The Proteas are one of the world’s top
teams, but Optiplay could give them an
• Tendani Tsedu
CSIR, media and communications
+27 12 841 3417
A cricket-analysis application developed by the Council for Scientific and Industrial Research (CSIR) will help improve the standard of the game and enhance players’ skills.
CSIR researcher Gert Wessels, of the council’s Consulting and Analytical Services division, developed the application with colleague Matt Vassard, a software developer from the Digital Modelling and Science unit.
According to Wessels and Vassard, the new application, named Optiplay, is sure to become an essential tool for coaches.
It works by recording all data relating to shots and deliveries, as well as comprehensive video footage of a game. This data can then be used later by the coach, team and analysts to scrutinise important aspects of the game, using a range of filters such as shot type or areas of the field where runs were scored, and work out a more efficient strategy to vanquish opponents.
Vassard said the product was remarkable for its objectivity, and allows coaches to go over the smallest detail of the game. This will enable the coach to quickly identify areas of strength in his players, or problems with technique that need to be improved.
On the other hand, he can also use it to analyse the opponents’ game and sniff out any weaknesses that can be exploited, and strengths that can be defended.
However, coaches need not fear that their jobs are in any danger.
“One must remember that the software is simply an enabling tool,” added Vassard, “and the responsibility to conceive game strategies remains that of the coach.”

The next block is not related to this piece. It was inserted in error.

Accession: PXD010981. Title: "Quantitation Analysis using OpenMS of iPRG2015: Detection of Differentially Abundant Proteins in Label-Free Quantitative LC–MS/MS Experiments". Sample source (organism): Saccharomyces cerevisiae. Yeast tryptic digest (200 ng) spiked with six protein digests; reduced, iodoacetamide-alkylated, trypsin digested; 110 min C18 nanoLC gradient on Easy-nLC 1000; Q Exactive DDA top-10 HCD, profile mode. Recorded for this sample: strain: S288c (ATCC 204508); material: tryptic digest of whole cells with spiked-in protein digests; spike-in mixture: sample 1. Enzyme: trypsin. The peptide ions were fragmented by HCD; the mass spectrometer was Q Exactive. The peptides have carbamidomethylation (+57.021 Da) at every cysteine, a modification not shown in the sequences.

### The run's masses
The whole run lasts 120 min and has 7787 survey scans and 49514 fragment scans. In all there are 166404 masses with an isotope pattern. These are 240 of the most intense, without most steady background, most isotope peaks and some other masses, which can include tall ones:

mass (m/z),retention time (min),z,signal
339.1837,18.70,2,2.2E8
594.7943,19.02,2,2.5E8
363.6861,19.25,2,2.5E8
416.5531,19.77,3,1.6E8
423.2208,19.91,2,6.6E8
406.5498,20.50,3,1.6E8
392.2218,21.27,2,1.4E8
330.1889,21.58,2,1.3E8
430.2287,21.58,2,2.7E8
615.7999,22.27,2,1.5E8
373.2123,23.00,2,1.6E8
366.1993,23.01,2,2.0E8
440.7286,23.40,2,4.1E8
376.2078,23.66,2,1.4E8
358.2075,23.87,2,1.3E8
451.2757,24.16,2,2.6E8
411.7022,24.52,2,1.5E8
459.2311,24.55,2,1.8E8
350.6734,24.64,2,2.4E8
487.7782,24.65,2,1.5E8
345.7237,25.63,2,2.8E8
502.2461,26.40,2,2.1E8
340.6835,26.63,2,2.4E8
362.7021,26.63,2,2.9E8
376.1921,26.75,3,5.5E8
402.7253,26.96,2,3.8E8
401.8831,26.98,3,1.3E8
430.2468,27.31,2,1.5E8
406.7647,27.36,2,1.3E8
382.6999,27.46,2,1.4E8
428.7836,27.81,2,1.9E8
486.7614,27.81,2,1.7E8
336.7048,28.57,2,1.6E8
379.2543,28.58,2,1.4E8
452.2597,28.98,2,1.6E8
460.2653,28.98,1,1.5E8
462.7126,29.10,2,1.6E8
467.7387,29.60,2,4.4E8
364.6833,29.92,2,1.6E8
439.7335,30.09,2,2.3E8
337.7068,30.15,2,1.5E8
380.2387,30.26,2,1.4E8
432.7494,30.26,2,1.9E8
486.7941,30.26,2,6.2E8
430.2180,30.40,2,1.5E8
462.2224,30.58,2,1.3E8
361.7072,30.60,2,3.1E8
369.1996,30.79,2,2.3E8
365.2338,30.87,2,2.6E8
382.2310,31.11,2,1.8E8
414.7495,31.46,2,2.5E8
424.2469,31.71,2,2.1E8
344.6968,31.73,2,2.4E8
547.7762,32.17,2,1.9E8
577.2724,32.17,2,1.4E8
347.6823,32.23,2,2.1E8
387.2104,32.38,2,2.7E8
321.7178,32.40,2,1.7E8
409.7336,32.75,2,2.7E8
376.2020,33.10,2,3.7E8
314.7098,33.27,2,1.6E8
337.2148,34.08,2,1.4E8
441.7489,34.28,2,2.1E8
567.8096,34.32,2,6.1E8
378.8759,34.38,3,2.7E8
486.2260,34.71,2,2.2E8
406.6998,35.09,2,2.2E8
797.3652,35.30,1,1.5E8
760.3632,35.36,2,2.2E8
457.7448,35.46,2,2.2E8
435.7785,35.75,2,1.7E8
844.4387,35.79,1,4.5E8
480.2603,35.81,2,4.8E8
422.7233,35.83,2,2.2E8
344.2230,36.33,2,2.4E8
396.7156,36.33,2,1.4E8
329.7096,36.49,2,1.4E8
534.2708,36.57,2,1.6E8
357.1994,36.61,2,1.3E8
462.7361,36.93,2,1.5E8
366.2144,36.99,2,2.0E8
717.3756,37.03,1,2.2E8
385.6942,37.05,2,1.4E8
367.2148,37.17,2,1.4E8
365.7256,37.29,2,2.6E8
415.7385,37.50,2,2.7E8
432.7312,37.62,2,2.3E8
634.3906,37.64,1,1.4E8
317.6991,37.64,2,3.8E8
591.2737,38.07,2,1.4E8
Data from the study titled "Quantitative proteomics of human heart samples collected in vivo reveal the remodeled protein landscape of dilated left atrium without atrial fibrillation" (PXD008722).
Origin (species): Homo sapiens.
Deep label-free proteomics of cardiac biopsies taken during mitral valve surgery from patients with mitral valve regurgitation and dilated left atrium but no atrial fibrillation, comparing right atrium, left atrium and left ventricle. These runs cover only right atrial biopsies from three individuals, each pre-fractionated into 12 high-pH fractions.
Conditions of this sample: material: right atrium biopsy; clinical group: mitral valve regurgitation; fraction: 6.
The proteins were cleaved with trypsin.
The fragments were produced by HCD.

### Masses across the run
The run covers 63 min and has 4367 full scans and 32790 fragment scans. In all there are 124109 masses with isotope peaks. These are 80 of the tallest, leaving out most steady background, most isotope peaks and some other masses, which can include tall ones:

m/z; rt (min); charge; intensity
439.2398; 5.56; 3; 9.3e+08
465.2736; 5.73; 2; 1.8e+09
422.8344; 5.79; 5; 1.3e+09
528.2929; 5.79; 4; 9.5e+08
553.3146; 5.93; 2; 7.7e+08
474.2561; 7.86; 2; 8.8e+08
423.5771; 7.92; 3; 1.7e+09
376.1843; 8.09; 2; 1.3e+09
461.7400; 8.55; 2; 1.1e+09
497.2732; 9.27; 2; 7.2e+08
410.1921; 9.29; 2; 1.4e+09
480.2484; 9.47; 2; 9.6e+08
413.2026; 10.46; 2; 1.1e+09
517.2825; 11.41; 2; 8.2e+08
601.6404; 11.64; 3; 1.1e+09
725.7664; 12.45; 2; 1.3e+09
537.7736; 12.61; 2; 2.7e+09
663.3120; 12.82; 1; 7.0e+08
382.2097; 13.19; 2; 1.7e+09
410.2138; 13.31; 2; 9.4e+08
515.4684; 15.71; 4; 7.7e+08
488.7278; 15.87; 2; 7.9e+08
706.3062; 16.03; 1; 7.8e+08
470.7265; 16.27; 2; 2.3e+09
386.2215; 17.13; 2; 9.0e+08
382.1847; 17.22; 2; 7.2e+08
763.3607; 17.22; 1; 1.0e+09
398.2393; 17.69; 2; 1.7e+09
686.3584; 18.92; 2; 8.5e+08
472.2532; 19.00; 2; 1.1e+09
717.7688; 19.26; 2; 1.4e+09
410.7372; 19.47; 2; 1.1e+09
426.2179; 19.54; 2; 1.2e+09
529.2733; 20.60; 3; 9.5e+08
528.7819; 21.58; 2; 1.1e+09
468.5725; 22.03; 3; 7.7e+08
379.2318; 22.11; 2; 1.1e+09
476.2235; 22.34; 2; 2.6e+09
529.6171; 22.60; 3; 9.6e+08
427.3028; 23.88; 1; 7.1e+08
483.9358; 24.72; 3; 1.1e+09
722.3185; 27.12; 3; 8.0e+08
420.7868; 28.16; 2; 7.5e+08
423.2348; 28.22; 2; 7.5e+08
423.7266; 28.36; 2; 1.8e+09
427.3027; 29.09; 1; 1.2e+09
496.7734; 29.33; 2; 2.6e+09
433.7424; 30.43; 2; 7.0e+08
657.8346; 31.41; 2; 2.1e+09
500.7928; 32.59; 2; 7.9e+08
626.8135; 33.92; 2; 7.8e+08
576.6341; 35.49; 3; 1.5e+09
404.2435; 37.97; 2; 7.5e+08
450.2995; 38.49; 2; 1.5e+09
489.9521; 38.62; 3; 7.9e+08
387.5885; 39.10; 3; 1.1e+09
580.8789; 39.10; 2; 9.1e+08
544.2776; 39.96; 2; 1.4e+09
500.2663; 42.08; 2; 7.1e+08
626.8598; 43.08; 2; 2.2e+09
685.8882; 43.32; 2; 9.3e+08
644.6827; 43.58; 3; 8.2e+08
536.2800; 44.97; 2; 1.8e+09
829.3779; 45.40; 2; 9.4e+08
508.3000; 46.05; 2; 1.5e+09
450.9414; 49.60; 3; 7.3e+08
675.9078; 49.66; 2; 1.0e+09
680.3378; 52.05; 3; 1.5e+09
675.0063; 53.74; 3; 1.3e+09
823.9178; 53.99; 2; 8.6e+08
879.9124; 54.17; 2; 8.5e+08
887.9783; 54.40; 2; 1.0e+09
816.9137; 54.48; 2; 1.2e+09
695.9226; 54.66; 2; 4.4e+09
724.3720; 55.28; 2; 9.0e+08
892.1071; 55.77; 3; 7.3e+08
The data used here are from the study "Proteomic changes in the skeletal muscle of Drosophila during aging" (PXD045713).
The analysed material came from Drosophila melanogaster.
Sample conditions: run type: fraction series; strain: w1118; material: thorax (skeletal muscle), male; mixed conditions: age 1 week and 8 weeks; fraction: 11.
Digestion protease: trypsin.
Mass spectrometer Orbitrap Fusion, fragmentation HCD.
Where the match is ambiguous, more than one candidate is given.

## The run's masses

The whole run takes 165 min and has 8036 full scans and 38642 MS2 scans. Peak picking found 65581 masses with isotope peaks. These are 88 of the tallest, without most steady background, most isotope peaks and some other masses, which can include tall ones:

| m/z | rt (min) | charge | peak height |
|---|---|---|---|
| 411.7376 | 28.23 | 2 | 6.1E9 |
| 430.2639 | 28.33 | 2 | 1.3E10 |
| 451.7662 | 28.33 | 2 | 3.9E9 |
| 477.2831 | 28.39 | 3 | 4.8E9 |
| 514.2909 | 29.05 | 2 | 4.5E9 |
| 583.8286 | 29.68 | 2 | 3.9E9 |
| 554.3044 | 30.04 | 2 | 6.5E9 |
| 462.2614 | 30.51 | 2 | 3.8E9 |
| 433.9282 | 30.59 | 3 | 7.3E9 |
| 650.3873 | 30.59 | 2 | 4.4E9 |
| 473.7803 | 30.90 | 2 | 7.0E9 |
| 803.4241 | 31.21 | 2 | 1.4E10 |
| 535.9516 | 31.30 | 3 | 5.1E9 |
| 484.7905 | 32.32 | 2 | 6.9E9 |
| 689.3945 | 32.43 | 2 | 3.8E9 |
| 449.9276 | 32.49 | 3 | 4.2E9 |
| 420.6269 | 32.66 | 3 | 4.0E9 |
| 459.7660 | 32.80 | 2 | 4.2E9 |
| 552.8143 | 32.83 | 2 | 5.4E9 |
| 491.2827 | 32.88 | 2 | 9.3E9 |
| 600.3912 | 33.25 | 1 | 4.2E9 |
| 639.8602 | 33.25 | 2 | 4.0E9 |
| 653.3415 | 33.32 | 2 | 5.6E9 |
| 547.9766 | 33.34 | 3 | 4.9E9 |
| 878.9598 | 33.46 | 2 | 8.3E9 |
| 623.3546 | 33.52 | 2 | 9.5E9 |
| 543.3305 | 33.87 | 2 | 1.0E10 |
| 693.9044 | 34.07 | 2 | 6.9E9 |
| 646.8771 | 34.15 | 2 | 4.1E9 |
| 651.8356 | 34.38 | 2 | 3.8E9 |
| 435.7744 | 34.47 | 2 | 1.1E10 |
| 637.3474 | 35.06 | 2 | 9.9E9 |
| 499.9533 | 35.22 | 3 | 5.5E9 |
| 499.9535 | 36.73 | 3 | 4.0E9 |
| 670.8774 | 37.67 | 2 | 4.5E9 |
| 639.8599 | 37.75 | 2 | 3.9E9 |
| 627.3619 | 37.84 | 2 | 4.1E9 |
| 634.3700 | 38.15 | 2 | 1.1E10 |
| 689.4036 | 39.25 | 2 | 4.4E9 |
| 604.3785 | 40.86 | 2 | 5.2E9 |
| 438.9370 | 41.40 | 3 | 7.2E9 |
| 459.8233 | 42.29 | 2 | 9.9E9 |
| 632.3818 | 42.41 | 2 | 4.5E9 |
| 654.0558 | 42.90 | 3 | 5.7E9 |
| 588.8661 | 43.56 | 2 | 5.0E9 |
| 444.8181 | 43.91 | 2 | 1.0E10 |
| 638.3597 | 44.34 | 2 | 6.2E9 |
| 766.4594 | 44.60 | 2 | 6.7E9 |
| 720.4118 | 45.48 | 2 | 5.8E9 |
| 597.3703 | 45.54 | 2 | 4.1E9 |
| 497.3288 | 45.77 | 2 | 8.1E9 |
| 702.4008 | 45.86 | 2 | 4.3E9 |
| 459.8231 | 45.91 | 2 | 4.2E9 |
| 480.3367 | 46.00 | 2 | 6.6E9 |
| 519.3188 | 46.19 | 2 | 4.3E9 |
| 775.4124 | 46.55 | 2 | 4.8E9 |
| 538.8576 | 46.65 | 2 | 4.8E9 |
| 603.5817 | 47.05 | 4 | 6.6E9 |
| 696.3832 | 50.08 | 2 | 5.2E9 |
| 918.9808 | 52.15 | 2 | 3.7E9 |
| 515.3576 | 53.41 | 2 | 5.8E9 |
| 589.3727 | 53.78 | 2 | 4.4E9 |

Helping players to reach the top
The new technology is based on another CSIR cricket notational analysis invention, called Crickstat. This product, which recorded deliveries and shots by players as well as umpires’ decisions, and allowed for instantaneous frame-by-frame playback and analysis, was developed with the cooperation of the former Proteas and Pakistan coach, the late Bob Woolmer.
Crickstat has been widely used by cricketing nations around the world, including South Africa and the UK, where the England and Wales Cricket Board chose the South African solution above others it considered, and used it to analyse all first-class games in the county cricket league from 2007 onwards.
The CSIR’s Sports Technology Centre, working with other CSIR departments, has developed similar tools for other sports, including Rugbystat, Netballstat, Hockeystat and Baseballstat.
The centre is internationally recognised as a leading developer of performance-analysis tools, and the application thereof, giving teams that essential edge over their rivals. The development team has supported national squads in the Commonwealth, All-Africa, Olympic and Paralympic games, and has worked with the International Cricket Council and SA Rugby, among others.
Initially it will market the product to its existing clients, with a view to bringing more customers on board during a global expansion later on. The technology is ready for use, said the CSIR, and any interested coaches are welcome to phone and inquire about it.
Versatility and compatibility
The application is built on and uses advanced technology from Microsoft, and is therefore compatible with the majority of computers. Because of this it is to be used as a demonstration application at Microsoft South Africa developer conferences countrywide.
The programme has three different levels of functionality, each one more complex than the one before. At the lowest level, coaches can look at basic scoring and reporting. On another level, the programme provides information such as ball trajectory and the wagon wheel in 3D.
Vassard said this versatility makes Optiplay applicable not only to the most skilled players, but also to beginners and those in grassroots cricket schemes.
Optiplay could not have arrived at a better time. The national team, the Proteas, are currently ranked third in the world in the one-day game, and second on the list of test-playing nations. With the next World Cup coming up in February 2011 on the Indian subcontinent, the coaching team is sure to consider any strategy that will help the South African team win the title that has so far eluded them.